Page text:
Daniel Pitts’ Tech Blog

Posts Tagged ‘operator overloading’

More Discussion On Operator Overloading

Wednesday, December 5th, 2007

Updated: See notes below.

I was surprised to see that within one day of posting my previous entry on Operator Overloading, I received several comments. Aviad Ben Dov from Chaotic Java even took my idea and ran with it. Ricky Clarkson suggested using Haskell’s approach of allowing anything that is of the “Num” type to define +,-,/,*, etc…. I have a few things to add to this discussion.

Aviad’s idea for operators by interface is not a bad one; it works well for overloading “[]” but it breaks down on a few use cases (such as ‘+’, ‘*’, etc..) that are important (to me). Ricky’s idea for subtypes of a specific class getting to have operator overloading isn’t bad either, but for physical unit manipulation it is too inflexible. The core concept that both of them seem to have suggest is that a limited selection of types can have overloaded operators, but the operations that are possible aren’t limited to the scalar quantities that this would limit the operators to.

Suppose I have the classes Distance, Area, and the built-in “Scalar” type Double I would expect at least these sets of operations:
Distance * Distance => Area
Distance * Double => Distance

If I had to implement the Multipliable<T> interface, I wouldn’t be able to handle Distance * Distance and Distance * Double. You can’t implement an interface twice, even with different type parameters. I don’t know if this is something that Reified generics would fix, but it feels like it might be. Maybe someone could comment on that.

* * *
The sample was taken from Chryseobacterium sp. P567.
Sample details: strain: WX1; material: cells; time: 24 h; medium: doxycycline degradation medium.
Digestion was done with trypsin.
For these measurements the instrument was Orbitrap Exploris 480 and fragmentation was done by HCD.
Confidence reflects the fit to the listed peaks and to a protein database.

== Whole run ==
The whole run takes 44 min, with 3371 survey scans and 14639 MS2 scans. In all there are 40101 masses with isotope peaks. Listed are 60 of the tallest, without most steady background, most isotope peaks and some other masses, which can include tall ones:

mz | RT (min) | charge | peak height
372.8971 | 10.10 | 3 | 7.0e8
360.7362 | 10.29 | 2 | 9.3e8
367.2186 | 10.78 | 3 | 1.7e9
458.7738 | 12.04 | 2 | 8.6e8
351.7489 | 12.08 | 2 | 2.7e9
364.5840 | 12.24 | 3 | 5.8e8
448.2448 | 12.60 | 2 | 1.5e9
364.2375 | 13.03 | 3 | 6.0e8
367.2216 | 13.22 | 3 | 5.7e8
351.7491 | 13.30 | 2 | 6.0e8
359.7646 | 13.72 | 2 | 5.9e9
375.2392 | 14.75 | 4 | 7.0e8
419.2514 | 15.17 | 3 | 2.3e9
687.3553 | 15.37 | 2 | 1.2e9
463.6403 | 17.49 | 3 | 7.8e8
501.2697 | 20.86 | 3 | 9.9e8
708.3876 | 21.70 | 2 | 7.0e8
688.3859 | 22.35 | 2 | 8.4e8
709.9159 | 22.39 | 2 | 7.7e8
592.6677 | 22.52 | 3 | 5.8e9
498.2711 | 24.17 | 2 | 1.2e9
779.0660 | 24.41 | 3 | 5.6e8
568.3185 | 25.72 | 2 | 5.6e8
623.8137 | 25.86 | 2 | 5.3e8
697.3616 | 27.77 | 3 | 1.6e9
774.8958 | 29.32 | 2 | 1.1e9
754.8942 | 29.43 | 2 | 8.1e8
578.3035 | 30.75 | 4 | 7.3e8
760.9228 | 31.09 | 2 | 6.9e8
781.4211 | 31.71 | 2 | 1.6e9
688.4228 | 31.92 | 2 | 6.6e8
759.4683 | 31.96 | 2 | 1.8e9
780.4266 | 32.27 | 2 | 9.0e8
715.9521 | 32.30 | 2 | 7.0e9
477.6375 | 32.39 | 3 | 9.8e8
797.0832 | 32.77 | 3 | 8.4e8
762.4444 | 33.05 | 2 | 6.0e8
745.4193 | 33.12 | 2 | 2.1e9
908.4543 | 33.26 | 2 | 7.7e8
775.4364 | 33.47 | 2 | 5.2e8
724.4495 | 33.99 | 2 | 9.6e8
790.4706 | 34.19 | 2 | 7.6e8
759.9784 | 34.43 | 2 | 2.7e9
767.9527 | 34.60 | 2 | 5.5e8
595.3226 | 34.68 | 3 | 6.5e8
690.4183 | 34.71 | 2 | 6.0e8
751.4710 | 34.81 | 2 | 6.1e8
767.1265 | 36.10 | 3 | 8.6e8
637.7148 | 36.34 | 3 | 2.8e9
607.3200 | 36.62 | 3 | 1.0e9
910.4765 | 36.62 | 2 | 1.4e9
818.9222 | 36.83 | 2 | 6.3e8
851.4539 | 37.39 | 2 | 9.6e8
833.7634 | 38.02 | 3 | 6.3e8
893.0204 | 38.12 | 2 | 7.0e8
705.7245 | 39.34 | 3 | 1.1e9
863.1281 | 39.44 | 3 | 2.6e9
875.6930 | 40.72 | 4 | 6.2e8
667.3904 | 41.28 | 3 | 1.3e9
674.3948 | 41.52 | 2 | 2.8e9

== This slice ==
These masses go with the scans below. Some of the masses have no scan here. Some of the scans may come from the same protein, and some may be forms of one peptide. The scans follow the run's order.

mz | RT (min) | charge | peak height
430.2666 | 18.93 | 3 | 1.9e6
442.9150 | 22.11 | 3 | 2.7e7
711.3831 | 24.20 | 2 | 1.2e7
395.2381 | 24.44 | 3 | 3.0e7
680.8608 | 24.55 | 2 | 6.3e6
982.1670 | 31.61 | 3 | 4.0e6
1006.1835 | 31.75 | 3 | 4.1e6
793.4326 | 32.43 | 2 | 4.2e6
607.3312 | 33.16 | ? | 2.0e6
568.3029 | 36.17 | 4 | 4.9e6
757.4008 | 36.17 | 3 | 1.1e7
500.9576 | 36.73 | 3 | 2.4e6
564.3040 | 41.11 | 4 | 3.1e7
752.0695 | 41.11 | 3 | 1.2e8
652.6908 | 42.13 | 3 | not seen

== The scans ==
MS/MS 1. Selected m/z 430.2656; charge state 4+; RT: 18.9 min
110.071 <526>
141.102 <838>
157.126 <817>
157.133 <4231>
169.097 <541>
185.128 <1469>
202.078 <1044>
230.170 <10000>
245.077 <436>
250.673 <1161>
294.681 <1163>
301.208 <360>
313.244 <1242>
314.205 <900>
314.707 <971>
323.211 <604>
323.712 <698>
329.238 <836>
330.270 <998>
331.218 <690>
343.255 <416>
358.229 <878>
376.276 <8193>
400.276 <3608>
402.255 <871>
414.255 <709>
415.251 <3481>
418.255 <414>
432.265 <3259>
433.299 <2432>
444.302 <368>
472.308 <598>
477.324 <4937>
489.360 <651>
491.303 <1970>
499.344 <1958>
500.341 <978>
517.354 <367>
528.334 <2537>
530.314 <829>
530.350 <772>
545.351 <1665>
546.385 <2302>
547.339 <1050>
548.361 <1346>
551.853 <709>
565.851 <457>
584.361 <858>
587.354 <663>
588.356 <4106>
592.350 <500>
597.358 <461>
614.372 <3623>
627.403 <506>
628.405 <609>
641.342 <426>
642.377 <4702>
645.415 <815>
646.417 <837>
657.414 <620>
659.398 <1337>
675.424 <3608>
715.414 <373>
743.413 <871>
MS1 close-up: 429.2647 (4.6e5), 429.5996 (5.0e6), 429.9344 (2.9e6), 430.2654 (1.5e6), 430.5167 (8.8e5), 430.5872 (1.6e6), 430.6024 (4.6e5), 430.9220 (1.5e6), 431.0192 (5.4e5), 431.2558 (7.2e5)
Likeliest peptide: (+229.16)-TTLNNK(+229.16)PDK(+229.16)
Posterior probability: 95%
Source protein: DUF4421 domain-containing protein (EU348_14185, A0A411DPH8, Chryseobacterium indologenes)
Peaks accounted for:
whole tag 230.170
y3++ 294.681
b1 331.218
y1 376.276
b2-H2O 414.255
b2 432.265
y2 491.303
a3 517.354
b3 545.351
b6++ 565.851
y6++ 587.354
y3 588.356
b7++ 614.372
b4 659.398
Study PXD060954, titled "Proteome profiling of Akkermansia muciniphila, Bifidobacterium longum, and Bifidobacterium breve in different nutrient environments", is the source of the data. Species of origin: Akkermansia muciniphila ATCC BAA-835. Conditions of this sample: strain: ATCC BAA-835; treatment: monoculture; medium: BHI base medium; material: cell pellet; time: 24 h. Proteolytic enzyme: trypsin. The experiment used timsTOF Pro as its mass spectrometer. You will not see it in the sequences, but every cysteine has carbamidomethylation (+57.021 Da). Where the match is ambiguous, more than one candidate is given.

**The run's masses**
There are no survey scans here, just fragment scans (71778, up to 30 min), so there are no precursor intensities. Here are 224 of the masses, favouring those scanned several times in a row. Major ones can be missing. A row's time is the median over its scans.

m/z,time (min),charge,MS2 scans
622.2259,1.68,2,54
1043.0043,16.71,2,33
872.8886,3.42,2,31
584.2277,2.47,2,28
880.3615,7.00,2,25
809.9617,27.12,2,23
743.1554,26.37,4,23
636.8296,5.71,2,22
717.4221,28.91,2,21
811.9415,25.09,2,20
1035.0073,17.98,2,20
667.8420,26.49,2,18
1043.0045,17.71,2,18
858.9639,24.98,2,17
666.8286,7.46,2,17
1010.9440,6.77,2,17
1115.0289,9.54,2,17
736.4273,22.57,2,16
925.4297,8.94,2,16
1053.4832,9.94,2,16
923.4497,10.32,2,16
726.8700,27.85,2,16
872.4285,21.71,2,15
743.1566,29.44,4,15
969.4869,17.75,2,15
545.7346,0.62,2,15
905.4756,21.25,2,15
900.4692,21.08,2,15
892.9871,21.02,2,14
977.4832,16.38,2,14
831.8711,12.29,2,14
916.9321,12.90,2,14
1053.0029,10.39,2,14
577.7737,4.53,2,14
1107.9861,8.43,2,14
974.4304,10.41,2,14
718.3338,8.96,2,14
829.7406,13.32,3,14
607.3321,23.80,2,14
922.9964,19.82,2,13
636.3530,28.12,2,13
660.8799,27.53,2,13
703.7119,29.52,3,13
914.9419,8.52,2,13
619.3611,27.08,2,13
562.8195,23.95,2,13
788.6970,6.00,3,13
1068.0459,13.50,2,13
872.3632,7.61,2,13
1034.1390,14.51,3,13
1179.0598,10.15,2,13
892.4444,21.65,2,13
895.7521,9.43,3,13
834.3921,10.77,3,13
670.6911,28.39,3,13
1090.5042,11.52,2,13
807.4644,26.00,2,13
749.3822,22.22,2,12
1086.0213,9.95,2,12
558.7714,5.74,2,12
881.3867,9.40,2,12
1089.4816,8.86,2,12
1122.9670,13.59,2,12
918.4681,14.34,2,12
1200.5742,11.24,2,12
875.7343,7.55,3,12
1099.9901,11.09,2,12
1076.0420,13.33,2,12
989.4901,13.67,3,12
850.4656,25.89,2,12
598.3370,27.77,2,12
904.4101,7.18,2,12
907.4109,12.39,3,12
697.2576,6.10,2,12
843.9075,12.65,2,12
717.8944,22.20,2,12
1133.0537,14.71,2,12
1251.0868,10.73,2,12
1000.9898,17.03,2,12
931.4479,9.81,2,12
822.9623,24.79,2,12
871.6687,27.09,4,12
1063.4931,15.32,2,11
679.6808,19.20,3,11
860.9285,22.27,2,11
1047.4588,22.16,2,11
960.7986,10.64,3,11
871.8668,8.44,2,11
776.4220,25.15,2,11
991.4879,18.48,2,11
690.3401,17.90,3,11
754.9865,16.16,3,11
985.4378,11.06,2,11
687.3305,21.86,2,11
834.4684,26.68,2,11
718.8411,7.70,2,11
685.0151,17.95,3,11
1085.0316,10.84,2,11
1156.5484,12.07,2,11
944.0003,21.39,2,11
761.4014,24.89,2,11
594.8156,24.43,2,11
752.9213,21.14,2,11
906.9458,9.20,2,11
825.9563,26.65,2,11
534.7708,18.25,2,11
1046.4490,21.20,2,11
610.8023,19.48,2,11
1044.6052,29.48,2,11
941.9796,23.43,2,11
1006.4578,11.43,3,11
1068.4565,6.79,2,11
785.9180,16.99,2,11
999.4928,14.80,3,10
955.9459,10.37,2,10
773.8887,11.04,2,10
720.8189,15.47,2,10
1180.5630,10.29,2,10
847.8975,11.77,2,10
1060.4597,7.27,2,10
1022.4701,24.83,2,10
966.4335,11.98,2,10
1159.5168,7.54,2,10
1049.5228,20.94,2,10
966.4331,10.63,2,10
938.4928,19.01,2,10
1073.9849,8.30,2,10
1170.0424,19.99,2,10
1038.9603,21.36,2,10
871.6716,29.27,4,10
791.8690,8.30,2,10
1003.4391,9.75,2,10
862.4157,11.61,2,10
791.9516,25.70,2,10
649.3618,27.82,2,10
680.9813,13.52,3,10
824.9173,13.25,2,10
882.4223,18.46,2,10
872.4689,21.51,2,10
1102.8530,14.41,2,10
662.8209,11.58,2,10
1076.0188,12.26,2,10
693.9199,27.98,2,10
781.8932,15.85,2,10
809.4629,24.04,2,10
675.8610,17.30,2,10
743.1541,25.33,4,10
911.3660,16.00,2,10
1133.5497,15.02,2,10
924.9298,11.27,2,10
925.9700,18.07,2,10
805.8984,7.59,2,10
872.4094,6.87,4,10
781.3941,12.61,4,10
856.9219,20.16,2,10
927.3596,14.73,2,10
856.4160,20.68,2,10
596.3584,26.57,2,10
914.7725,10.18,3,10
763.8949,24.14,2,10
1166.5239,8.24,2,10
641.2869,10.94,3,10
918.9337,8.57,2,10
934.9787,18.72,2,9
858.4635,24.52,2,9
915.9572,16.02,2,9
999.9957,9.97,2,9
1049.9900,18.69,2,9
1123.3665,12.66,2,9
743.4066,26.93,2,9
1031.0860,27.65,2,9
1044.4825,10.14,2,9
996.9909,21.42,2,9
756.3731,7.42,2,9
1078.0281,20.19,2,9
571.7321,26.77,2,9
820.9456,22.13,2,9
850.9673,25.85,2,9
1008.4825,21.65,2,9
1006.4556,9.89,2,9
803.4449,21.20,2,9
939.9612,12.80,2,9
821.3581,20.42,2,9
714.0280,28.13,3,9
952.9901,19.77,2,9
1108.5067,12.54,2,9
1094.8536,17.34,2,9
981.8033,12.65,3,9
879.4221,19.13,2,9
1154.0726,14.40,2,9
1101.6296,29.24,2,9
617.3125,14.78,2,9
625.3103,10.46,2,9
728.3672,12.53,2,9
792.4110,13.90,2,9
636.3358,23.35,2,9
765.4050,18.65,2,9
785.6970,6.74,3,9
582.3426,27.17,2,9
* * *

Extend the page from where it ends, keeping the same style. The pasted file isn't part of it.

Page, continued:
Also, if Distance had to extend Number, what would doubleValue return? Meters? Inches? Smoots? There might be some way to solve these problems, but I can’t think of a way to prevent abuse while allow good use.

Actually, now that I have thought a little about it…

The semantics of plus (+), minus (-), times (*), dividedBy (/), moduloOf (%), shiftLeft(<<), shiftRight(>>), unsignedShiftRight(>>>), or(|), and(&), xor (^), negative(-), and inverse(~), are all well-defined enough for so many not-necessarily-numeric types that allowing, even if only through naming conventions, the overloading of those operations seems like a good idea.

I think a good way to go would be to convert at compile time a * b to the method call a.times(b). Assignment operators like a += b would be replaced with a = a.plus(b). This would help reduce abuse while creating a more expressive language. The assignment operator rule is important, as it will help prevent the “clever” idiom of using += for appending elements to a collection.

Note on updates: I previously misspelled Aviad as “Avaid”. I also have added clarification for which use-cases Aviad’s Indexer doesn’t work for me, namely for algebraic operators.

Almost Useful: Operator overloading

Tuesday, December 4th, 2007

On suns site, there is an open bug for operator overloading. Many people have pointed out that Java has one special case of operator overloading (String + String), so why not allow the programmer to overload operators?

Operator overloading would become especially useful when the addition of the units and measures API, or other custom libraries that are similar. It becomes especially useful when trying to avoid primitive obsession, and create numeric-like types.

Imagine this case:

Speed s = endDistance.minus(startDistance).divide(duration);

could be simplified to

Speed s = (endDistance - startDistance) / duration;

This of course is a simple example, and yet one that I would love to use in some of my existing code-bases.

Another use case would be a cleaner syntax for lists/maps:

myMap["Hey"] = "There";
System.out.println(myList[10]);

And hey, what about a special case for compareTo? Although it might be too dangerous to overload =/==, I could see overloading <, > <=, and >=. It might be nice to add a couple of operators to the mix. I’m officially suggesting “#” for concatenation. Maybe “:=” for shortand to .equals().